When Afterglow opened off-Broadway last year, it drew more comments about its unabashed and prolific nudity than its storyline or cast, but that didn’t stop it extending its run several times. Now in London, this time directed by Tom O’Brien rather than its author, the nudity is confined to the first few scenes, but its ubiquitousness sets the tone for a play where nothing is hidden.
In this debut by S. Asher Gelman, married couple Alex and Josh enjoy an open relationship, meaning they are free to sleep with other men as long as they follow the rules they have set; it can’t be kept a secret and there can be no overnighters. Also actively is encouraged is the presence of a third man in their marital bed, which is where the younger Darius comes in to the mix.
This seemingly perfect arrangement turns sour, when Josh and Darius start to see each other alone. It’s all within the rules, but their romance develops further; the word ‘love’ is even mentioned, and for Alex it all becomes too much, he watches from the sidelines as his husband falls in love with another man.
New plays have tended to move away from the traditional coming out story, focussing instead on day to day domestic gay life. Polyamorous relationships are in no way exclusive to the gay community, but it seems it’s always been easier to portray gay men as promiscuous. Afterglow takes advantage of this stereotype and flaunts it to extremes.
Josh and Alex are so incredibly smug about their perfect lives; they have a trendy apartment and money to burn, and they have a baby on the way thanks to surrogacy, but they still enjoy lots of sex with other men. When their latest tryst starts to complicate their marriage, it’s difficult to feel empathy for them.
This is deliberate of course, because Afterglow is asking us to think very carefully about the situation, if we choose to take sides, then which side do we pick? None of the three characters are entirely innocent, but then none of them are particularly guilty either.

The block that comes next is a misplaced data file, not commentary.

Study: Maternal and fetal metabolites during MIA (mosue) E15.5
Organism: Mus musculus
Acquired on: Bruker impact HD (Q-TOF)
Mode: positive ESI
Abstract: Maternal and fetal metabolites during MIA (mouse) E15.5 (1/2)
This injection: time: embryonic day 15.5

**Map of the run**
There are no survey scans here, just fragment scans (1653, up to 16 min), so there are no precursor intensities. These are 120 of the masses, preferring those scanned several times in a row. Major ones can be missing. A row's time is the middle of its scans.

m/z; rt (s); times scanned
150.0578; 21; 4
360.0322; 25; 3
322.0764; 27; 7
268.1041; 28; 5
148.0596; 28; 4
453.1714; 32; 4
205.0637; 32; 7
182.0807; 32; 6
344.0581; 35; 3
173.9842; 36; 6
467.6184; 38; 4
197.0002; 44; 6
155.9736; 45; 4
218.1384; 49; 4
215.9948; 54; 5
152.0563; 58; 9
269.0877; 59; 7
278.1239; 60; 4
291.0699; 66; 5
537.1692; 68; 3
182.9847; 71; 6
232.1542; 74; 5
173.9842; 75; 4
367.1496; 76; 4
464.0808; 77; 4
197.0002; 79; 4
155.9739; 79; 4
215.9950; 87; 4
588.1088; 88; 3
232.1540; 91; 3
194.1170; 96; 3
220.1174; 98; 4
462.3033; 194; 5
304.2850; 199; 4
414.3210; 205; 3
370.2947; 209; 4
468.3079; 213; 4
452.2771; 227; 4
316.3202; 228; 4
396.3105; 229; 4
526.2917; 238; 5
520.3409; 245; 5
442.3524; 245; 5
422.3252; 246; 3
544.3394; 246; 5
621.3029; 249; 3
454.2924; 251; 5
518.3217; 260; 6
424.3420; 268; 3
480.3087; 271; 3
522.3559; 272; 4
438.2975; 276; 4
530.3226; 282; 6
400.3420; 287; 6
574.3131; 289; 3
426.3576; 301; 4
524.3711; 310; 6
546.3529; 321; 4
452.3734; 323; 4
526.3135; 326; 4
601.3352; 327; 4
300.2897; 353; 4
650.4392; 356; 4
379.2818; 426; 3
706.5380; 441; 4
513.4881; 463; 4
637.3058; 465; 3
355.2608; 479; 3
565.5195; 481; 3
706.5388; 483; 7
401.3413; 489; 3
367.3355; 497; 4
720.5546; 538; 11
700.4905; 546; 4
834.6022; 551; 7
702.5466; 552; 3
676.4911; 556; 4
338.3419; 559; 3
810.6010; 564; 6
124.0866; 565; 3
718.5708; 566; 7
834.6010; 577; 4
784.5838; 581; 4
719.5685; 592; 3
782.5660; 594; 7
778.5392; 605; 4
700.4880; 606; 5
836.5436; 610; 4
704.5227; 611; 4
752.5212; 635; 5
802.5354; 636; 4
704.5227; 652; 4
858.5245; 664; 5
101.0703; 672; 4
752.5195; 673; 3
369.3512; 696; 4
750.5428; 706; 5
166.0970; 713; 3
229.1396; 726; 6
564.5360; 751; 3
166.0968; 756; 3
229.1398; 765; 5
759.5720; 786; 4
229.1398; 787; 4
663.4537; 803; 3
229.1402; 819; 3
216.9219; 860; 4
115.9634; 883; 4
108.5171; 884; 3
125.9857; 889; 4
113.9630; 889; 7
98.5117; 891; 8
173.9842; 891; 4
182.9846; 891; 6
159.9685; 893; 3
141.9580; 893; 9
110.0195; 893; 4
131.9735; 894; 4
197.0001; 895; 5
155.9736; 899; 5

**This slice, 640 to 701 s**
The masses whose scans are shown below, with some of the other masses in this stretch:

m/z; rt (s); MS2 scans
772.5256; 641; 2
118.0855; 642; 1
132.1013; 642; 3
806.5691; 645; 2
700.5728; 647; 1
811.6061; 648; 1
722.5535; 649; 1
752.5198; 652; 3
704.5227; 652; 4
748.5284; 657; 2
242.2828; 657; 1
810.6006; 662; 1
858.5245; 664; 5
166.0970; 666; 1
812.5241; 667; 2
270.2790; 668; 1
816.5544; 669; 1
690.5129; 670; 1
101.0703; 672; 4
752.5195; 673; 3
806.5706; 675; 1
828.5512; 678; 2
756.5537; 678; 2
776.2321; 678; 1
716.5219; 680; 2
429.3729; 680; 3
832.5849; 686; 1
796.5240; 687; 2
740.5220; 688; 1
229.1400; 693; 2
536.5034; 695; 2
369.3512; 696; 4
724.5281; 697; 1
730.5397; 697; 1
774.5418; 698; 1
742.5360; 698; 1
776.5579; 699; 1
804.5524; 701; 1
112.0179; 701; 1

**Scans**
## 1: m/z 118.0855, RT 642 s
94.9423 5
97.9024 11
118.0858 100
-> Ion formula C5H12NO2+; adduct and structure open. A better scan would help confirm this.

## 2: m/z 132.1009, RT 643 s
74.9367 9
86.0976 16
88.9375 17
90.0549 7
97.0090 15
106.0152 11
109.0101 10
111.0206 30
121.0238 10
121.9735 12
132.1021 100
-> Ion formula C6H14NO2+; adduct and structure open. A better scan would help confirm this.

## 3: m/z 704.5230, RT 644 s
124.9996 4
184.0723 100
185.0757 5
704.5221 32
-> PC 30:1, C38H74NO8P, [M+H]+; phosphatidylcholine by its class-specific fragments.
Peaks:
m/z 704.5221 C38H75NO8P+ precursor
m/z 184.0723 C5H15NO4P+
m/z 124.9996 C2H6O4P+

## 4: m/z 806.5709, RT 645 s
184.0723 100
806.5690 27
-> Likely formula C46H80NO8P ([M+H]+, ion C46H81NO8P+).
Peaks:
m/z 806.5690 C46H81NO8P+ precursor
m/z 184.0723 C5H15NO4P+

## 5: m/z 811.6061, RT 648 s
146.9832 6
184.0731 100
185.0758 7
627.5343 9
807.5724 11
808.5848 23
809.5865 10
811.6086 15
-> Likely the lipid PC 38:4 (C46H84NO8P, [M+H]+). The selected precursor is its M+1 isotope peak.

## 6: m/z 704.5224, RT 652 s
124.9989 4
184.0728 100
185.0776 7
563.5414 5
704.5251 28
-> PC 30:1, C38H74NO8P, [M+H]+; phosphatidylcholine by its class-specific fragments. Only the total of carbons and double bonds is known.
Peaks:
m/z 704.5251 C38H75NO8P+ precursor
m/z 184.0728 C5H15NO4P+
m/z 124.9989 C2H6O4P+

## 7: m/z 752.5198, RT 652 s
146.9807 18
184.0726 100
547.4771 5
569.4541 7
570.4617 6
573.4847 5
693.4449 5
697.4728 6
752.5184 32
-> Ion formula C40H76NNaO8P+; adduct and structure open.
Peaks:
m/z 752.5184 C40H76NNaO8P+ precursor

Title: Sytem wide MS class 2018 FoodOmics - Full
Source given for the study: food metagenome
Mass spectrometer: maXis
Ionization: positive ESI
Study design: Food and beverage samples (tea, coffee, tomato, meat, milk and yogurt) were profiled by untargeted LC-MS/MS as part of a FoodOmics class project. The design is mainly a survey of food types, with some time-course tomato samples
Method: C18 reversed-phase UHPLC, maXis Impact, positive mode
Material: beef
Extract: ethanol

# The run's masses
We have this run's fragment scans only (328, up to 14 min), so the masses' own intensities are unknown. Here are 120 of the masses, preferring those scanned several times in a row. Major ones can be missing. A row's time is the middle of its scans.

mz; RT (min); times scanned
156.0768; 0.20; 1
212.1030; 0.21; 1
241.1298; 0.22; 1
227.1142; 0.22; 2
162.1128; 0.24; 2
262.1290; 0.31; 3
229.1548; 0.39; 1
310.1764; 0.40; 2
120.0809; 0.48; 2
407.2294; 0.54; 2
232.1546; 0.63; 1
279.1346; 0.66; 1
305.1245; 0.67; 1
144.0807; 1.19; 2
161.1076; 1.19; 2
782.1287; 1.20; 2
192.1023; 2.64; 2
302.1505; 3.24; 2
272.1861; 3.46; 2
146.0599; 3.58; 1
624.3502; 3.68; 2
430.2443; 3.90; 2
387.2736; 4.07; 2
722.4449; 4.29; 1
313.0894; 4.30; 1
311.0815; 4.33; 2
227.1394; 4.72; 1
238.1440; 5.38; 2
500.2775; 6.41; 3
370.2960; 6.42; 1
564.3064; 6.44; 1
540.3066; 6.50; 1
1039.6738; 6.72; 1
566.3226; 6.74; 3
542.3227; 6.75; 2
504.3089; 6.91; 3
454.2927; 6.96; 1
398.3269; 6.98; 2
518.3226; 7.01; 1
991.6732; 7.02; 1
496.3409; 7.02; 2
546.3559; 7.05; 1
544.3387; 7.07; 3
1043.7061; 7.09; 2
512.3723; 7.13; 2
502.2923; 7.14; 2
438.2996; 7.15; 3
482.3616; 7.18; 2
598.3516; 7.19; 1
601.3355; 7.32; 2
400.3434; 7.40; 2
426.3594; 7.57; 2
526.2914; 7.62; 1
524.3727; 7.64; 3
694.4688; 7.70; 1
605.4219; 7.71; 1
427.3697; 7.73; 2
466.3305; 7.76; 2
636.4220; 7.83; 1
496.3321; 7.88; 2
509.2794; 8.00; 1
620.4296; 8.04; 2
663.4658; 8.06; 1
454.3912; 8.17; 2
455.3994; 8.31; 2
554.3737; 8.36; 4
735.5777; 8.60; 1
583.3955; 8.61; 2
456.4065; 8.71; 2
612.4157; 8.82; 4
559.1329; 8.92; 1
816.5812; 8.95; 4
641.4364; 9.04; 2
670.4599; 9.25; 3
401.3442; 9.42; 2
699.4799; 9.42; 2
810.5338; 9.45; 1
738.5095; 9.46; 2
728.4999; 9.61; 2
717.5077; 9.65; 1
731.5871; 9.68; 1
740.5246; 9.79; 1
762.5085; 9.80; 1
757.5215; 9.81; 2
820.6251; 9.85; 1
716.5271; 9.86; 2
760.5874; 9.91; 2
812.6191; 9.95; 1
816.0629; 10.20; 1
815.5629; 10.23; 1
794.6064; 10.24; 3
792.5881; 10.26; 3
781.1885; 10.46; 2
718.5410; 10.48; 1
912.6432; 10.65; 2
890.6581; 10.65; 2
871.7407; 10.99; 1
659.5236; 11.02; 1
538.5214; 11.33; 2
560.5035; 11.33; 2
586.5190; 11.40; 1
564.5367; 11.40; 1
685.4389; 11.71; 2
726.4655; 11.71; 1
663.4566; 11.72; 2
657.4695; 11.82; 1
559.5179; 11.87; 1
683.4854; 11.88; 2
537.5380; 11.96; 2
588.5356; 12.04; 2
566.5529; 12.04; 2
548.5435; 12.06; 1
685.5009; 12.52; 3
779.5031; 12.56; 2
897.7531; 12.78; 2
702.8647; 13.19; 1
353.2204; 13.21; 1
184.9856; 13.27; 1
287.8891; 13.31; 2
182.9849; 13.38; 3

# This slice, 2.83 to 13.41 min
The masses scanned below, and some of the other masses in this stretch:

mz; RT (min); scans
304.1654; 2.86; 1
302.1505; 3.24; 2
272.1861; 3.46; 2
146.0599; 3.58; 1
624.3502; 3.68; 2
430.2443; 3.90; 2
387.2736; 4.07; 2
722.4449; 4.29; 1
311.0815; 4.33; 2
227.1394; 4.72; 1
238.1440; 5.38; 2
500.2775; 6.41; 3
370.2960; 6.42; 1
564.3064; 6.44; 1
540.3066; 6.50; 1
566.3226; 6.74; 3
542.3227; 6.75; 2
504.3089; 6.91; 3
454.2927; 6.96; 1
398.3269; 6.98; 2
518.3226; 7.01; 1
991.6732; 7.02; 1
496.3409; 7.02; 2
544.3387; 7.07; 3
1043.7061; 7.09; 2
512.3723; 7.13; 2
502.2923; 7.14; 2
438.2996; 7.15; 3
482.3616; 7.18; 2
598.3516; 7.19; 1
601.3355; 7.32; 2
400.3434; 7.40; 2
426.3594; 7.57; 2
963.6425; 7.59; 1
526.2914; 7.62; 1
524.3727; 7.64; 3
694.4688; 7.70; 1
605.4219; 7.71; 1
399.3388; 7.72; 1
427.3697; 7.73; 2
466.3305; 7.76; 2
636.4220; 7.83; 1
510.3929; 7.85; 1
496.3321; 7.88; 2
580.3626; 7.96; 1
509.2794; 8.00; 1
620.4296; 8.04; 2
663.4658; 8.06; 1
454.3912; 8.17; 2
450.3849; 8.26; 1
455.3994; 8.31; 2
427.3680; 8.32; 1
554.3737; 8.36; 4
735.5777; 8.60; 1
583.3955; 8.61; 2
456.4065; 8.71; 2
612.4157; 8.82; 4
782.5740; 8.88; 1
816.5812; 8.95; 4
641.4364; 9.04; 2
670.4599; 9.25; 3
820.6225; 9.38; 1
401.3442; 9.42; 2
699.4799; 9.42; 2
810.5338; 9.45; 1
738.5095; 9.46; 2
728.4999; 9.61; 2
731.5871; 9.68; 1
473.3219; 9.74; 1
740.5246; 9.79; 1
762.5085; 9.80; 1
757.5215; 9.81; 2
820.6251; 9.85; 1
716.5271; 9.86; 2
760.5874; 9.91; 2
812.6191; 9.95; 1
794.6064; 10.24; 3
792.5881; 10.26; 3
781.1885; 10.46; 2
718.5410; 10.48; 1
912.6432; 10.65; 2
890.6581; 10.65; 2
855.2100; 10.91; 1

While Josh and Alex languish in selfishness, Darius is another matter, the masseuse who craves human touch as loneliness and disillusionment sweeps over him. He teases his older lover about his age (thirty-five!) all the while aspiring to similar life goals, but tells Josh he is “paralysed by the illusion of choice.”
Jesse Fox is wonderful as Darius, allowing us to really feel the pain and isolation of the character. His character is the third wheel in this ménage à trois, but you can find sympathy for him in the way he has been drawn in by the experienced couple. Danny Mahoney also brings out the torment that begins to creep over Alex, as he watches his husband’s love affair spiral out of control, while Sean Hart’s Josh hits the mark for childish and selfish actions.
The scenes are quick, snappy and usually bursting with some kind of energy. But the pacing becomes disappointingly flaccid at each scene change, which sees the cast having to take an extraordinary amount of time to shift furniture around the stage. Not even the techno dance music and nightclub lights can keep the energy sustained during these set moves.
Afterglow had a promising start, with a storyline that could provoke reflection and debate, but some of that was lost as the play progressed. Some audience members may feel there was too much focus on nudity, and enforcing stereotypes, over emotional depth. Where the script occasionally fails the cast pick up the slack, keeping the play ticking over, but as a production it never really reaches the climax we’re all waiting for.